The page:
I’ve spent the last week working on my self-evalution for what is called a “renewal” in the world of Unitarian Universalist Ministers who, like myself, hold what is termed in our world “preliminary fellowship” with the Unitarian Universalist Minister’s Association. This renewal needs to be submited to the Ministerial Fellowship Committee, a group of colleagues who review it.
Like any honest self-assessment it has been both an enlightening and a humbling process. At the same time I am working on this I am reading in our Associations quarterly journal UU World about how the Ministerial Fellowship Committee has been asked “to initiate a dialogue about ministerial culture” and that the UUA’s Panel on Theological Education
sponsored a Summit on Excellence in Ministry in December 2008. Sixty-five people attended, including members of the UUA board, representatives of four theological schools, and members of the UU Ministers Association, the Ministerial Fellowship Committee (MFC), DRUUMM (“Diverse and Revolutionary UU Multicultural Ministries”), and the Liberal Religious Educators Association. The summit identified eight topics that it wanted to examine; one of these was “Ministerial Culture, UU Growth, and the Impact of the Credentialing Process.” The MFC, which is a board-appointed committee, has been authorized to begin discussions on this topic with other stakeholders.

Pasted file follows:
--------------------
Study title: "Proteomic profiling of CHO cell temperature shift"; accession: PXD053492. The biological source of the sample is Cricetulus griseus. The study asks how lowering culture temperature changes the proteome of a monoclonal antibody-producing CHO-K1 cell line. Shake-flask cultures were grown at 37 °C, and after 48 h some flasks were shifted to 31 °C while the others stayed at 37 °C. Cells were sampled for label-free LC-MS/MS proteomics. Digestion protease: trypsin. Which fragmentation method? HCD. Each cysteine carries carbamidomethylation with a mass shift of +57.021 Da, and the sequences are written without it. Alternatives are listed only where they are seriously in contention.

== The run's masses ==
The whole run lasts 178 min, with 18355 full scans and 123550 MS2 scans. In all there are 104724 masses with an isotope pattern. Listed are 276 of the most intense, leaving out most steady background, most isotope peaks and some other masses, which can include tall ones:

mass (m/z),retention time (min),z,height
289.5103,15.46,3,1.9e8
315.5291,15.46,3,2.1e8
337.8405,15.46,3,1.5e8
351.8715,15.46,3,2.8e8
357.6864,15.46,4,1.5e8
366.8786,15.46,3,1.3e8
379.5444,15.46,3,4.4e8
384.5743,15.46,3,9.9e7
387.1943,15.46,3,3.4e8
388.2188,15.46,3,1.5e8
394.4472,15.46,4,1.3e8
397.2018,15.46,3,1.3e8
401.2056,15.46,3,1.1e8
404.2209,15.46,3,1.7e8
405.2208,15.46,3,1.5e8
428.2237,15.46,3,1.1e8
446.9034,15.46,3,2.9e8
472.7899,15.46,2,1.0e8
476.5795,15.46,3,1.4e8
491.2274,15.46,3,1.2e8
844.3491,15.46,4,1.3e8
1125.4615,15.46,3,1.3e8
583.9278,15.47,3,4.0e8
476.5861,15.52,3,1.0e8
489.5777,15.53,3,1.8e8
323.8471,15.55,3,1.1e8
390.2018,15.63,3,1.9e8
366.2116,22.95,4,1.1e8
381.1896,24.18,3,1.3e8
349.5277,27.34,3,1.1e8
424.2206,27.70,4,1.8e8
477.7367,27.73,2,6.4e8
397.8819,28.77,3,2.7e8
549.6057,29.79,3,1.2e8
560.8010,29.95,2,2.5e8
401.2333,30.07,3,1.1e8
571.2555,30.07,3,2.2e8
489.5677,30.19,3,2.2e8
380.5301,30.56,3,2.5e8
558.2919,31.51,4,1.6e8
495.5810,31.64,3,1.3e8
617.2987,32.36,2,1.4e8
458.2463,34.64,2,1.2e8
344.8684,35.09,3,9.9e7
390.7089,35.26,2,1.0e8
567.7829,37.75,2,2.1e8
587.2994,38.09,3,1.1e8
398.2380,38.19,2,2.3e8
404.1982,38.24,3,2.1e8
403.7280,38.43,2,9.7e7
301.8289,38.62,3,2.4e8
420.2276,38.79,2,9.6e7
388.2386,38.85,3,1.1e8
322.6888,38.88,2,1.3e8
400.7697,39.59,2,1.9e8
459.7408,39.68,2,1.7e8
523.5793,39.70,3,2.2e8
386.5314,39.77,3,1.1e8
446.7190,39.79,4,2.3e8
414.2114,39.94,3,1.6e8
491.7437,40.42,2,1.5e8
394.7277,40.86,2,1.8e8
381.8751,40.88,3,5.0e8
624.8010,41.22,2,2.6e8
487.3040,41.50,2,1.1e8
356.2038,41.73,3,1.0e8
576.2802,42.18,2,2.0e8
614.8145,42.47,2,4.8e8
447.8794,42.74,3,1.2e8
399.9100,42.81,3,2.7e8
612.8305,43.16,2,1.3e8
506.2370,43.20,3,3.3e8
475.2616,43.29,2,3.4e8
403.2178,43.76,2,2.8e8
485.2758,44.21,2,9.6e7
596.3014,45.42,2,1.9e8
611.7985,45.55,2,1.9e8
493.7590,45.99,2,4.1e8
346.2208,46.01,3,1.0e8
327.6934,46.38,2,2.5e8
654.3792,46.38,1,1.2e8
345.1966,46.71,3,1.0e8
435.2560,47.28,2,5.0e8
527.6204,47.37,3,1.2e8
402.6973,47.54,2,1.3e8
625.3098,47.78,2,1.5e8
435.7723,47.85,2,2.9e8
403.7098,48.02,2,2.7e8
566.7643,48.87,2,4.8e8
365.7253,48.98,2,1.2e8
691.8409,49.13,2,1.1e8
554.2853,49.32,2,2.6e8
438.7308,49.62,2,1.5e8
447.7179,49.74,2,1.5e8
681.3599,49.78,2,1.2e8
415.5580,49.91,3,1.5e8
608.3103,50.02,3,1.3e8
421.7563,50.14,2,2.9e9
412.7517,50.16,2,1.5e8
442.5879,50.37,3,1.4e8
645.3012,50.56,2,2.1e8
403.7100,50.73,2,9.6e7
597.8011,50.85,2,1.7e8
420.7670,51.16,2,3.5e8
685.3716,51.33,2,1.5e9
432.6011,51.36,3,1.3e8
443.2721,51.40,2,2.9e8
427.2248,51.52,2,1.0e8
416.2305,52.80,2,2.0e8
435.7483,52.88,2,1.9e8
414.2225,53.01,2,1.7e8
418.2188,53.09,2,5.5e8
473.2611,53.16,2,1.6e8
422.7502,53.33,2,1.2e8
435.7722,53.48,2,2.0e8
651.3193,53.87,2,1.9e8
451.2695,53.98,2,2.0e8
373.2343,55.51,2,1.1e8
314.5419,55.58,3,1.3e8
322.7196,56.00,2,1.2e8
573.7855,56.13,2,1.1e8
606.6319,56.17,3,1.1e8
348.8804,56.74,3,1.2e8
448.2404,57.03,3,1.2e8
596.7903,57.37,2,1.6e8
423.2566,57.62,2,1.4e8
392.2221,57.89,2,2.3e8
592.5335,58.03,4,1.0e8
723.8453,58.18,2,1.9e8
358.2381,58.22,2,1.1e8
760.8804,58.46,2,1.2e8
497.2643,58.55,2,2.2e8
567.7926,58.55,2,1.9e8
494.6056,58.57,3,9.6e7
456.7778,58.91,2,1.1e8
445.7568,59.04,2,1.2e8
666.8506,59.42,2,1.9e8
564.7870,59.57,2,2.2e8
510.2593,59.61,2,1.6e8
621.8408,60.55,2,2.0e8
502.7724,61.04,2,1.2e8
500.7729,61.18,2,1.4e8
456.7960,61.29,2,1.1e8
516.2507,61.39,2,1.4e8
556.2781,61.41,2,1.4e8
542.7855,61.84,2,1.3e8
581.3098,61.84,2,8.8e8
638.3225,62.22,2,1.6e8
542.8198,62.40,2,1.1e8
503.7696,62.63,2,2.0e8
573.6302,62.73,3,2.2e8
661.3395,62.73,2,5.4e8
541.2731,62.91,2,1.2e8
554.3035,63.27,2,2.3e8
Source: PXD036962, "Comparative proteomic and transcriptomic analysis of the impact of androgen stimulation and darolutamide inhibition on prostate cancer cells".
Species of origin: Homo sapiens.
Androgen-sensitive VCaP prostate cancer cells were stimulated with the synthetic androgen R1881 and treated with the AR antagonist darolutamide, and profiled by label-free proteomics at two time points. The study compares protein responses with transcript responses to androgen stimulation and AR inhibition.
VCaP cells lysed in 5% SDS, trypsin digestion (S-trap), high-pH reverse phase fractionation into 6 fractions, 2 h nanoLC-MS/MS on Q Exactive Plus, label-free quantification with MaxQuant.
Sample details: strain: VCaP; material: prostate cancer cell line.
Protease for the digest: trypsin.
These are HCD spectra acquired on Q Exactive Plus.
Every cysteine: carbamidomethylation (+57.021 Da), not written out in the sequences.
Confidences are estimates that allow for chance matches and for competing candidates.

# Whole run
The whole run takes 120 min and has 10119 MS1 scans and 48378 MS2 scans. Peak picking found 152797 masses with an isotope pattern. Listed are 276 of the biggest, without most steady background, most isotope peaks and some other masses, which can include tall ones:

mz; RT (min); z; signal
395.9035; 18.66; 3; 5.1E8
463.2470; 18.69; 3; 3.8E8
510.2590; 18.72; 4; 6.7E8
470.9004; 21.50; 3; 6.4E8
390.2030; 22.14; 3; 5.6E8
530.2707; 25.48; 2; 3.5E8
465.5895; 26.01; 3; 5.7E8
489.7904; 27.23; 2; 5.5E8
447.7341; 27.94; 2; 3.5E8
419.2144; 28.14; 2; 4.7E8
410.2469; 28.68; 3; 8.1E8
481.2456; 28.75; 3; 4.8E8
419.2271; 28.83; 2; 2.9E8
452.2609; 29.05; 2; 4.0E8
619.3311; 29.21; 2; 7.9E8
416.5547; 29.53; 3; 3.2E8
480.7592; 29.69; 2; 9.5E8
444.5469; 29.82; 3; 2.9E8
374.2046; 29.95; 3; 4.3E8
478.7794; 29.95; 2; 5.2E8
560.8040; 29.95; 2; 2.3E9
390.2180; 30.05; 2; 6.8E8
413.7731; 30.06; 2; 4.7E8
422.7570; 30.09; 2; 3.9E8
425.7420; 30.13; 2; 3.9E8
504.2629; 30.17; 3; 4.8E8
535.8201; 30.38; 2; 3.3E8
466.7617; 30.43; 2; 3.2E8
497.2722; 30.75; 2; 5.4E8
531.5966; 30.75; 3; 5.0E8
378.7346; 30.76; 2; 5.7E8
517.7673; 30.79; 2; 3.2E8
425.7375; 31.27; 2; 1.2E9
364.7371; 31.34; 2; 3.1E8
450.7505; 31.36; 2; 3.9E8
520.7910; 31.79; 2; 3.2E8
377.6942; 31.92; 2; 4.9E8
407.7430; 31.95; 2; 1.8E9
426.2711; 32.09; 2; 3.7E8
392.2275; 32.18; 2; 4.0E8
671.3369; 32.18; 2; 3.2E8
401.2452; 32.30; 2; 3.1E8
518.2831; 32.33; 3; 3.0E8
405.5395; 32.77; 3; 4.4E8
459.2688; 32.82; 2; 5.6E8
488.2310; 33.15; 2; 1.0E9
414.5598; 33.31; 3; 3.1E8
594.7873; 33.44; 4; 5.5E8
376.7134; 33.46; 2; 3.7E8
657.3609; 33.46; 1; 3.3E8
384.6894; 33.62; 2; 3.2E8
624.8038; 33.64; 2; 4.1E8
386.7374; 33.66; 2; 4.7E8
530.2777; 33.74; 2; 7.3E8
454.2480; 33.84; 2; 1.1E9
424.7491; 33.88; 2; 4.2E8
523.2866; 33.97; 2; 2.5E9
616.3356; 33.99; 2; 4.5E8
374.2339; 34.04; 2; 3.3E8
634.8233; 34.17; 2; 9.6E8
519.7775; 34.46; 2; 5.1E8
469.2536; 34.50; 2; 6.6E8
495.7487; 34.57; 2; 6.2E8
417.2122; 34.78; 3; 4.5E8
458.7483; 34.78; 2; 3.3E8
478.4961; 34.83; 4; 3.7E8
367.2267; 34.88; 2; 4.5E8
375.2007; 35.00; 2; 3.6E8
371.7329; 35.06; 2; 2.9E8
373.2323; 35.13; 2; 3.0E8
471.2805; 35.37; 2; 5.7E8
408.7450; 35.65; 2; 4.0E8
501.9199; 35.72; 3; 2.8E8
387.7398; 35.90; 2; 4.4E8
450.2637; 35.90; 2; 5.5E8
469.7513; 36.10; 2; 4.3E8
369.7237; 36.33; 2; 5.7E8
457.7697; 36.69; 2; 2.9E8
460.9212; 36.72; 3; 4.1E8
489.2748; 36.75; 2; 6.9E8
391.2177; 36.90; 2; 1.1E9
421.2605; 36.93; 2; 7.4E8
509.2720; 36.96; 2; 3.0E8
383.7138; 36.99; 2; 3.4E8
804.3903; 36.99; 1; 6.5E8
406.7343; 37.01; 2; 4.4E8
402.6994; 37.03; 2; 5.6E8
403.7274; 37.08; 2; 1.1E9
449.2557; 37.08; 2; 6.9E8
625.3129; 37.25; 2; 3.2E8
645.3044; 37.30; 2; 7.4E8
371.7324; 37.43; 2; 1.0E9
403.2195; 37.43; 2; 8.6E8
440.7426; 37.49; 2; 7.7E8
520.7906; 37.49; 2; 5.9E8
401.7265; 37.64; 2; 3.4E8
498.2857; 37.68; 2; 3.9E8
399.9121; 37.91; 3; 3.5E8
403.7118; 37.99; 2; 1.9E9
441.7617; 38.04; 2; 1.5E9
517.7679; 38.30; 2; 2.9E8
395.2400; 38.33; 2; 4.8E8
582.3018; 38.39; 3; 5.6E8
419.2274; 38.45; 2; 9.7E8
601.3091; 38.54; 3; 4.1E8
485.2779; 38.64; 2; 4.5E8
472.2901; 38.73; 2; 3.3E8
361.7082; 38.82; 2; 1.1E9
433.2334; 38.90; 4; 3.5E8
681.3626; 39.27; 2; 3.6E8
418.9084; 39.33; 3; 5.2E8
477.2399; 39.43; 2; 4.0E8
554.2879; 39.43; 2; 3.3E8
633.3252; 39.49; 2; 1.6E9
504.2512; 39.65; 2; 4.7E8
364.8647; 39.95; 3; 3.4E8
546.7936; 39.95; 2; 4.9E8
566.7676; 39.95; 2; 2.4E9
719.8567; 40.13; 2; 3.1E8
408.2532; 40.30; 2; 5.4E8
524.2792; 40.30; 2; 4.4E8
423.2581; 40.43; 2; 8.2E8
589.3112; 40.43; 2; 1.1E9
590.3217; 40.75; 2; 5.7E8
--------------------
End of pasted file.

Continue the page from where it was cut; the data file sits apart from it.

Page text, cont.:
I’ve been thinking a lot about ministerial culture lately. I’ve been thinking that UU ministerial culture is largely, if not entirely, entrepreneurial and that this is not beneficial in the long run to ministers or congregations. My experience is that if one feels called to ministry within Unitarian Universalism, one has to figure out the path all on one’s own. There is little if any guidance unless you find and map it out yourself. Yes, there are people and structures in place to help you, but you must find them laregely on your own. There is a mentoring requirement, but no real mentoring program. Mentors are only for folks that are already fellowshipped (what other denominations recognize as ordained). Mentors are needed from the very beginning of the process, the beginning of the journey toward fellowship. People need pastoral care on this journey, but we as a religious association don’t provide it. Instead we have a bureaucratic process. If you survive this process or find your way through it, you receive fellowship. And then you need to provide pastoral care to others? Where’s the modeling? Take this a step further. Our Association is divided into districts. Each district has a district Executive, not a District Minister. Now, District Executives I’ve met, I would call ministerial people, but when we talk about ministerial culture, we are talking about managerial culture, not ministerial culture – just look at the terms we use. We may have spent some time over the last few years on a languageдивани of reverence, but not on a culture of reverence. We still use a culture of business. Until we use a religious culture, our Association will neither grow, nor will retain people in our congregations for the long haul.